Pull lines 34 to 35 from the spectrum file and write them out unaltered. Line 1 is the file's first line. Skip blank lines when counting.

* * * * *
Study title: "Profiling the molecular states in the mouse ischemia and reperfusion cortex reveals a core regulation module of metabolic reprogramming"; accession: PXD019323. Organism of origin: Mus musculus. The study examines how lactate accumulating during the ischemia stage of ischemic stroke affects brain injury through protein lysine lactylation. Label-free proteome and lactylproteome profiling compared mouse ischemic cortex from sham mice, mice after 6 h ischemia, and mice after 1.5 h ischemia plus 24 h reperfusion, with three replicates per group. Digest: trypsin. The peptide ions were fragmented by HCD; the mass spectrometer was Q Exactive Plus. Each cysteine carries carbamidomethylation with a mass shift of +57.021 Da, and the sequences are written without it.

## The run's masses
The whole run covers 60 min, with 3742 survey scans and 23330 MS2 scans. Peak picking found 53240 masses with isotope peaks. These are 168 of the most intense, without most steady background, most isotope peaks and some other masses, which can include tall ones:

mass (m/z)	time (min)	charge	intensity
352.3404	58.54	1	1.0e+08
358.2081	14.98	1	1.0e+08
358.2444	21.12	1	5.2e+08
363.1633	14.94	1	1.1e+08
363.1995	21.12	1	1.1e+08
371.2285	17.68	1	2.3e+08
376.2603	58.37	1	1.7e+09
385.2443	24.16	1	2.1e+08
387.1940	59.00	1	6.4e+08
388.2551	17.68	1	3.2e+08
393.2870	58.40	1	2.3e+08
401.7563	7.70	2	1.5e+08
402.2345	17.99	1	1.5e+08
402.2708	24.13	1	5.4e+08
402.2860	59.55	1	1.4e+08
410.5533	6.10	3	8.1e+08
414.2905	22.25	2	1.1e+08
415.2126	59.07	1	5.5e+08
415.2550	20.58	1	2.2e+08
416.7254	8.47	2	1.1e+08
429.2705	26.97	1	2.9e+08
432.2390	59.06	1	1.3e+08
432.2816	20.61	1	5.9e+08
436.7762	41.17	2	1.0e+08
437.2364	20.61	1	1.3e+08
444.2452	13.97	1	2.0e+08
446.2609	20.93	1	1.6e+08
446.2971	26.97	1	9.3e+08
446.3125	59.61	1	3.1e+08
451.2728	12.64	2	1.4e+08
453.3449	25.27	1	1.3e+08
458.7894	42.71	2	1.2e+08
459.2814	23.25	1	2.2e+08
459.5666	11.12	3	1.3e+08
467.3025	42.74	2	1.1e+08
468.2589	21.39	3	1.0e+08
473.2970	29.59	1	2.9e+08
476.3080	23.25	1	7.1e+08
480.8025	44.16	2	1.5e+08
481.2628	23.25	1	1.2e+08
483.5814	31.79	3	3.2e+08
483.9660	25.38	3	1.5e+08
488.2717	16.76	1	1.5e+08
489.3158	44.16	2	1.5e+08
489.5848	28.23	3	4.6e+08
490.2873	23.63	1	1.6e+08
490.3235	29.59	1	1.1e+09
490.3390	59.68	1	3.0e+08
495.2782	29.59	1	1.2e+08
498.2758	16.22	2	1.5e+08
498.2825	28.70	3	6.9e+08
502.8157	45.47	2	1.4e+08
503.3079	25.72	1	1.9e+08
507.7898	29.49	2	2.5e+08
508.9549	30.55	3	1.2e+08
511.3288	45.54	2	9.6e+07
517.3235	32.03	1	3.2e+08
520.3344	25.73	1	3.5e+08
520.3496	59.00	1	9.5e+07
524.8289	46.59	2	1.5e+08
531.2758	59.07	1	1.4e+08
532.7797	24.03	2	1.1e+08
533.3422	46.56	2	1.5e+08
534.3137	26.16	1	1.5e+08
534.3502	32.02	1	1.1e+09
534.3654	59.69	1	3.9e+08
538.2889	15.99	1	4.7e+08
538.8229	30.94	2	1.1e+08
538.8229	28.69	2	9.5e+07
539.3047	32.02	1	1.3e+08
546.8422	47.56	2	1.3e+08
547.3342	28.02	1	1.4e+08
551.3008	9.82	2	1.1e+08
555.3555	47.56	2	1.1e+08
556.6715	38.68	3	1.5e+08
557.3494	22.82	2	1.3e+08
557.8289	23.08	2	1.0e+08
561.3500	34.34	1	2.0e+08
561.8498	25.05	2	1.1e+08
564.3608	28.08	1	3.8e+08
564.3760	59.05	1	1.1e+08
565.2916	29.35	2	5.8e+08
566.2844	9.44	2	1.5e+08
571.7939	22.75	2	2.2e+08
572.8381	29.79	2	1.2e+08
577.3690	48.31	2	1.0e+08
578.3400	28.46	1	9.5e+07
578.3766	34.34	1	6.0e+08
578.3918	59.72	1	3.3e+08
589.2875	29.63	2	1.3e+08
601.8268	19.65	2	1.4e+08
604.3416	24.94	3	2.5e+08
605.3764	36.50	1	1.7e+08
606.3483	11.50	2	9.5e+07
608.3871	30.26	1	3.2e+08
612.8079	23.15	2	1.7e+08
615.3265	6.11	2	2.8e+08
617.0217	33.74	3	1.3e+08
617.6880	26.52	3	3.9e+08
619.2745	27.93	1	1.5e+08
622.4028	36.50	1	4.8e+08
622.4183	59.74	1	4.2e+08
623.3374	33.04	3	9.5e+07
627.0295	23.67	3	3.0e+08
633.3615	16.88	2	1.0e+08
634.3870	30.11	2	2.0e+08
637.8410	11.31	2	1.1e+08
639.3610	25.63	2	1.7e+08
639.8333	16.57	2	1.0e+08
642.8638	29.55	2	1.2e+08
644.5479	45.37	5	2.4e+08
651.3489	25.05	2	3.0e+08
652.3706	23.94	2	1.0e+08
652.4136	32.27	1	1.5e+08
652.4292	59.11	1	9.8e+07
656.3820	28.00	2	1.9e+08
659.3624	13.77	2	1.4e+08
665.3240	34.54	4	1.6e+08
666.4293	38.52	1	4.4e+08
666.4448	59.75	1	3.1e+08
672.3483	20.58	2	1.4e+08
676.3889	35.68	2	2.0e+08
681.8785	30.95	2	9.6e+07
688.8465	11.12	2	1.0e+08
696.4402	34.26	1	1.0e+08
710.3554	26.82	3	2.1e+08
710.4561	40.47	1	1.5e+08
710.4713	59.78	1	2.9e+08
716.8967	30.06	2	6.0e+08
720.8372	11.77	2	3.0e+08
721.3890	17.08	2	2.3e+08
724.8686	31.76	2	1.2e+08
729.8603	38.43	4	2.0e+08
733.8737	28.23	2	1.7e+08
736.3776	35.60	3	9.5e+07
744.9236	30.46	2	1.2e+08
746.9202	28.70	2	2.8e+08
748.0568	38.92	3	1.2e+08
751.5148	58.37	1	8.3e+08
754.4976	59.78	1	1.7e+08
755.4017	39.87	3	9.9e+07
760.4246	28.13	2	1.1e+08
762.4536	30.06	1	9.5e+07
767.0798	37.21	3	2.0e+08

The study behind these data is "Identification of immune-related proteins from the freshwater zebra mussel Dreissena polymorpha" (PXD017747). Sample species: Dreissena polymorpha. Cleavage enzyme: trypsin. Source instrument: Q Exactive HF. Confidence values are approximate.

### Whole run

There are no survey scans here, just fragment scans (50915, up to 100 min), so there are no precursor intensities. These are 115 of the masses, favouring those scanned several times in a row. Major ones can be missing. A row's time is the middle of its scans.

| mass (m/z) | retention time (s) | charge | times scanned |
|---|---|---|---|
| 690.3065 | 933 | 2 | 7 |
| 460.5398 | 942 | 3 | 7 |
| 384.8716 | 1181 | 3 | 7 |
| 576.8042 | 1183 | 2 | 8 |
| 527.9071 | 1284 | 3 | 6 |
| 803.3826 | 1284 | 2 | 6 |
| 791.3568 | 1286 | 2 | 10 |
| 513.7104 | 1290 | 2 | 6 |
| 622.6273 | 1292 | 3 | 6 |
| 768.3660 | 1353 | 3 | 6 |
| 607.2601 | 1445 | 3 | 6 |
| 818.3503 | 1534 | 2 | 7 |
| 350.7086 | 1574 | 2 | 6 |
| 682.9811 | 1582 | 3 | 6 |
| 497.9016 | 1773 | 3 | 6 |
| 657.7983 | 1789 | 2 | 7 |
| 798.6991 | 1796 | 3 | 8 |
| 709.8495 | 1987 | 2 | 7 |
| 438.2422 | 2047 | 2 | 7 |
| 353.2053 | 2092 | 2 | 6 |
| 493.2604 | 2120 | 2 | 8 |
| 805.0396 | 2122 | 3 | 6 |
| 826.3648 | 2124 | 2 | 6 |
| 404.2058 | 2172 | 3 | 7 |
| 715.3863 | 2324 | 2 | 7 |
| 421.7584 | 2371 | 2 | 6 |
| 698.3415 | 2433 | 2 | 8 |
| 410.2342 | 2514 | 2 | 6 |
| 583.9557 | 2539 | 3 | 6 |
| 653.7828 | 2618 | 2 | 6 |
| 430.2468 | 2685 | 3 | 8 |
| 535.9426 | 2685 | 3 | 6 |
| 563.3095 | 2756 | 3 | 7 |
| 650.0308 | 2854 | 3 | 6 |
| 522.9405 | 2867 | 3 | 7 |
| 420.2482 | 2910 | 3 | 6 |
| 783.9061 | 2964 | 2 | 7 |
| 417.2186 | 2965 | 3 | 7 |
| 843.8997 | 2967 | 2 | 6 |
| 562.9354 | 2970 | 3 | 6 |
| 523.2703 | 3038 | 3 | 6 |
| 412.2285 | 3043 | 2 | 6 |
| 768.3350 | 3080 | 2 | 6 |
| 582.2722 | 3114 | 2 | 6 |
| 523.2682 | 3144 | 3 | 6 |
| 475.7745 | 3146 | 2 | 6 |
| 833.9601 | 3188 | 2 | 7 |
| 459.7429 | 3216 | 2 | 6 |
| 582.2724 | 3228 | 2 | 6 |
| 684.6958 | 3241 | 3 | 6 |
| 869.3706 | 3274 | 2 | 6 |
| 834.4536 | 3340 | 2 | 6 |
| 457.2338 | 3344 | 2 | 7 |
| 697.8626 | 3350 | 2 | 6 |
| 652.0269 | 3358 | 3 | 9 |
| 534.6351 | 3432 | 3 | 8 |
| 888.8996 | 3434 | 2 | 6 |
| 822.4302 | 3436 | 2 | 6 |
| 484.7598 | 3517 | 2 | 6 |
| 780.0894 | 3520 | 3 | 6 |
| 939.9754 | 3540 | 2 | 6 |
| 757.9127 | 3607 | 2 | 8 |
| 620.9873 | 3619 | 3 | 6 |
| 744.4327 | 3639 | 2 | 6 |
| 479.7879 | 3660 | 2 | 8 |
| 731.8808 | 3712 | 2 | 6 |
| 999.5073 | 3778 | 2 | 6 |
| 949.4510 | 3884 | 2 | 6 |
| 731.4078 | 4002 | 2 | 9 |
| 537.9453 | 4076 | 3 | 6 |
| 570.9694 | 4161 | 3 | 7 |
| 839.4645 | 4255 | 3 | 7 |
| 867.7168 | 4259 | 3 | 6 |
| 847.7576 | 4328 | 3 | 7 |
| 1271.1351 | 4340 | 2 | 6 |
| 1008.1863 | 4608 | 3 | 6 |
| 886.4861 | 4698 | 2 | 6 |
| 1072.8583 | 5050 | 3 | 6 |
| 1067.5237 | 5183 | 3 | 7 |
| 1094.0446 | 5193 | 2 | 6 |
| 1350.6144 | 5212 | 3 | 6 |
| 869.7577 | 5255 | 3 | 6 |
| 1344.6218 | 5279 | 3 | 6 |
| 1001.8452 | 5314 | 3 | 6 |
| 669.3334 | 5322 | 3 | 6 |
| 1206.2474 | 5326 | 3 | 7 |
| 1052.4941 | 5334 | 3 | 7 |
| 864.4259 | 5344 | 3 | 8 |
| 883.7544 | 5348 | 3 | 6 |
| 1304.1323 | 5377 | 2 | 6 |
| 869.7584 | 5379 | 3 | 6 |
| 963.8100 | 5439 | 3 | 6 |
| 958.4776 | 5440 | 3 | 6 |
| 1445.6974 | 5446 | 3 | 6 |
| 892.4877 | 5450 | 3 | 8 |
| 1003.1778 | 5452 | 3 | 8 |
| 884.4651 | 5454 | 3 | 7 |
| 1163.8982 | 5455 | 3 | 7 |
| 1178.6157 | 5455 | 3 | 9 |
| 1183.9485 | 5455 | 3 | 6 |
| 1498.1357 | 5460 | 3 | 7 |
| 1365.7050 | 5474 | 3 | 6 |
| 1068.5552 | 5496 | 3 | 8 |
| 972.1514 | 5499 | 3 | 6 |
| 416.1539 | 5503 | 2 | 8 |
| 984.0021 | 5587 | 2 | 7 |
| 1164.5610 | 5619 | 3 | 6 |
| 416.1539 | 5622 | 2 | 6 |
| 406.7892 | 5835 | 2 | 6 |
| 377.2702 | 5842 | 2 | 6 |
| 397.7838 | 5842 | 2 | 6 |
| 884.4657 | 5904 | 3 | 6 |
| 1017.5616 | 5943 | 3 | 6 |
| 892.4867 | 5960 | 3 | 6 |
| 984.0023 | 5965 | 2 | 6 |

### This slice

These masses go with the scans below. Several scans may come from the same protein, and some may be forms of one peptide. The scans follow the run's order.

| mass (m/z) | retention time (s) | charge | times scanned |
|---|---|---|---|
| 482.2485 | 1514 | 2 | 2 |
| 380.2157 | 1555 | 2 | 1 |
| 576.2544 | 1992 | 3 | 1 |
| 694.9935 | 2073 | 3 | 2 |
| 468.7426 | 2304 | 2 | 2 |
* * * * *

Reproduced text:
451.2728	12.64	2	1.4e+08
453.3449	25.27	1	1.3e+08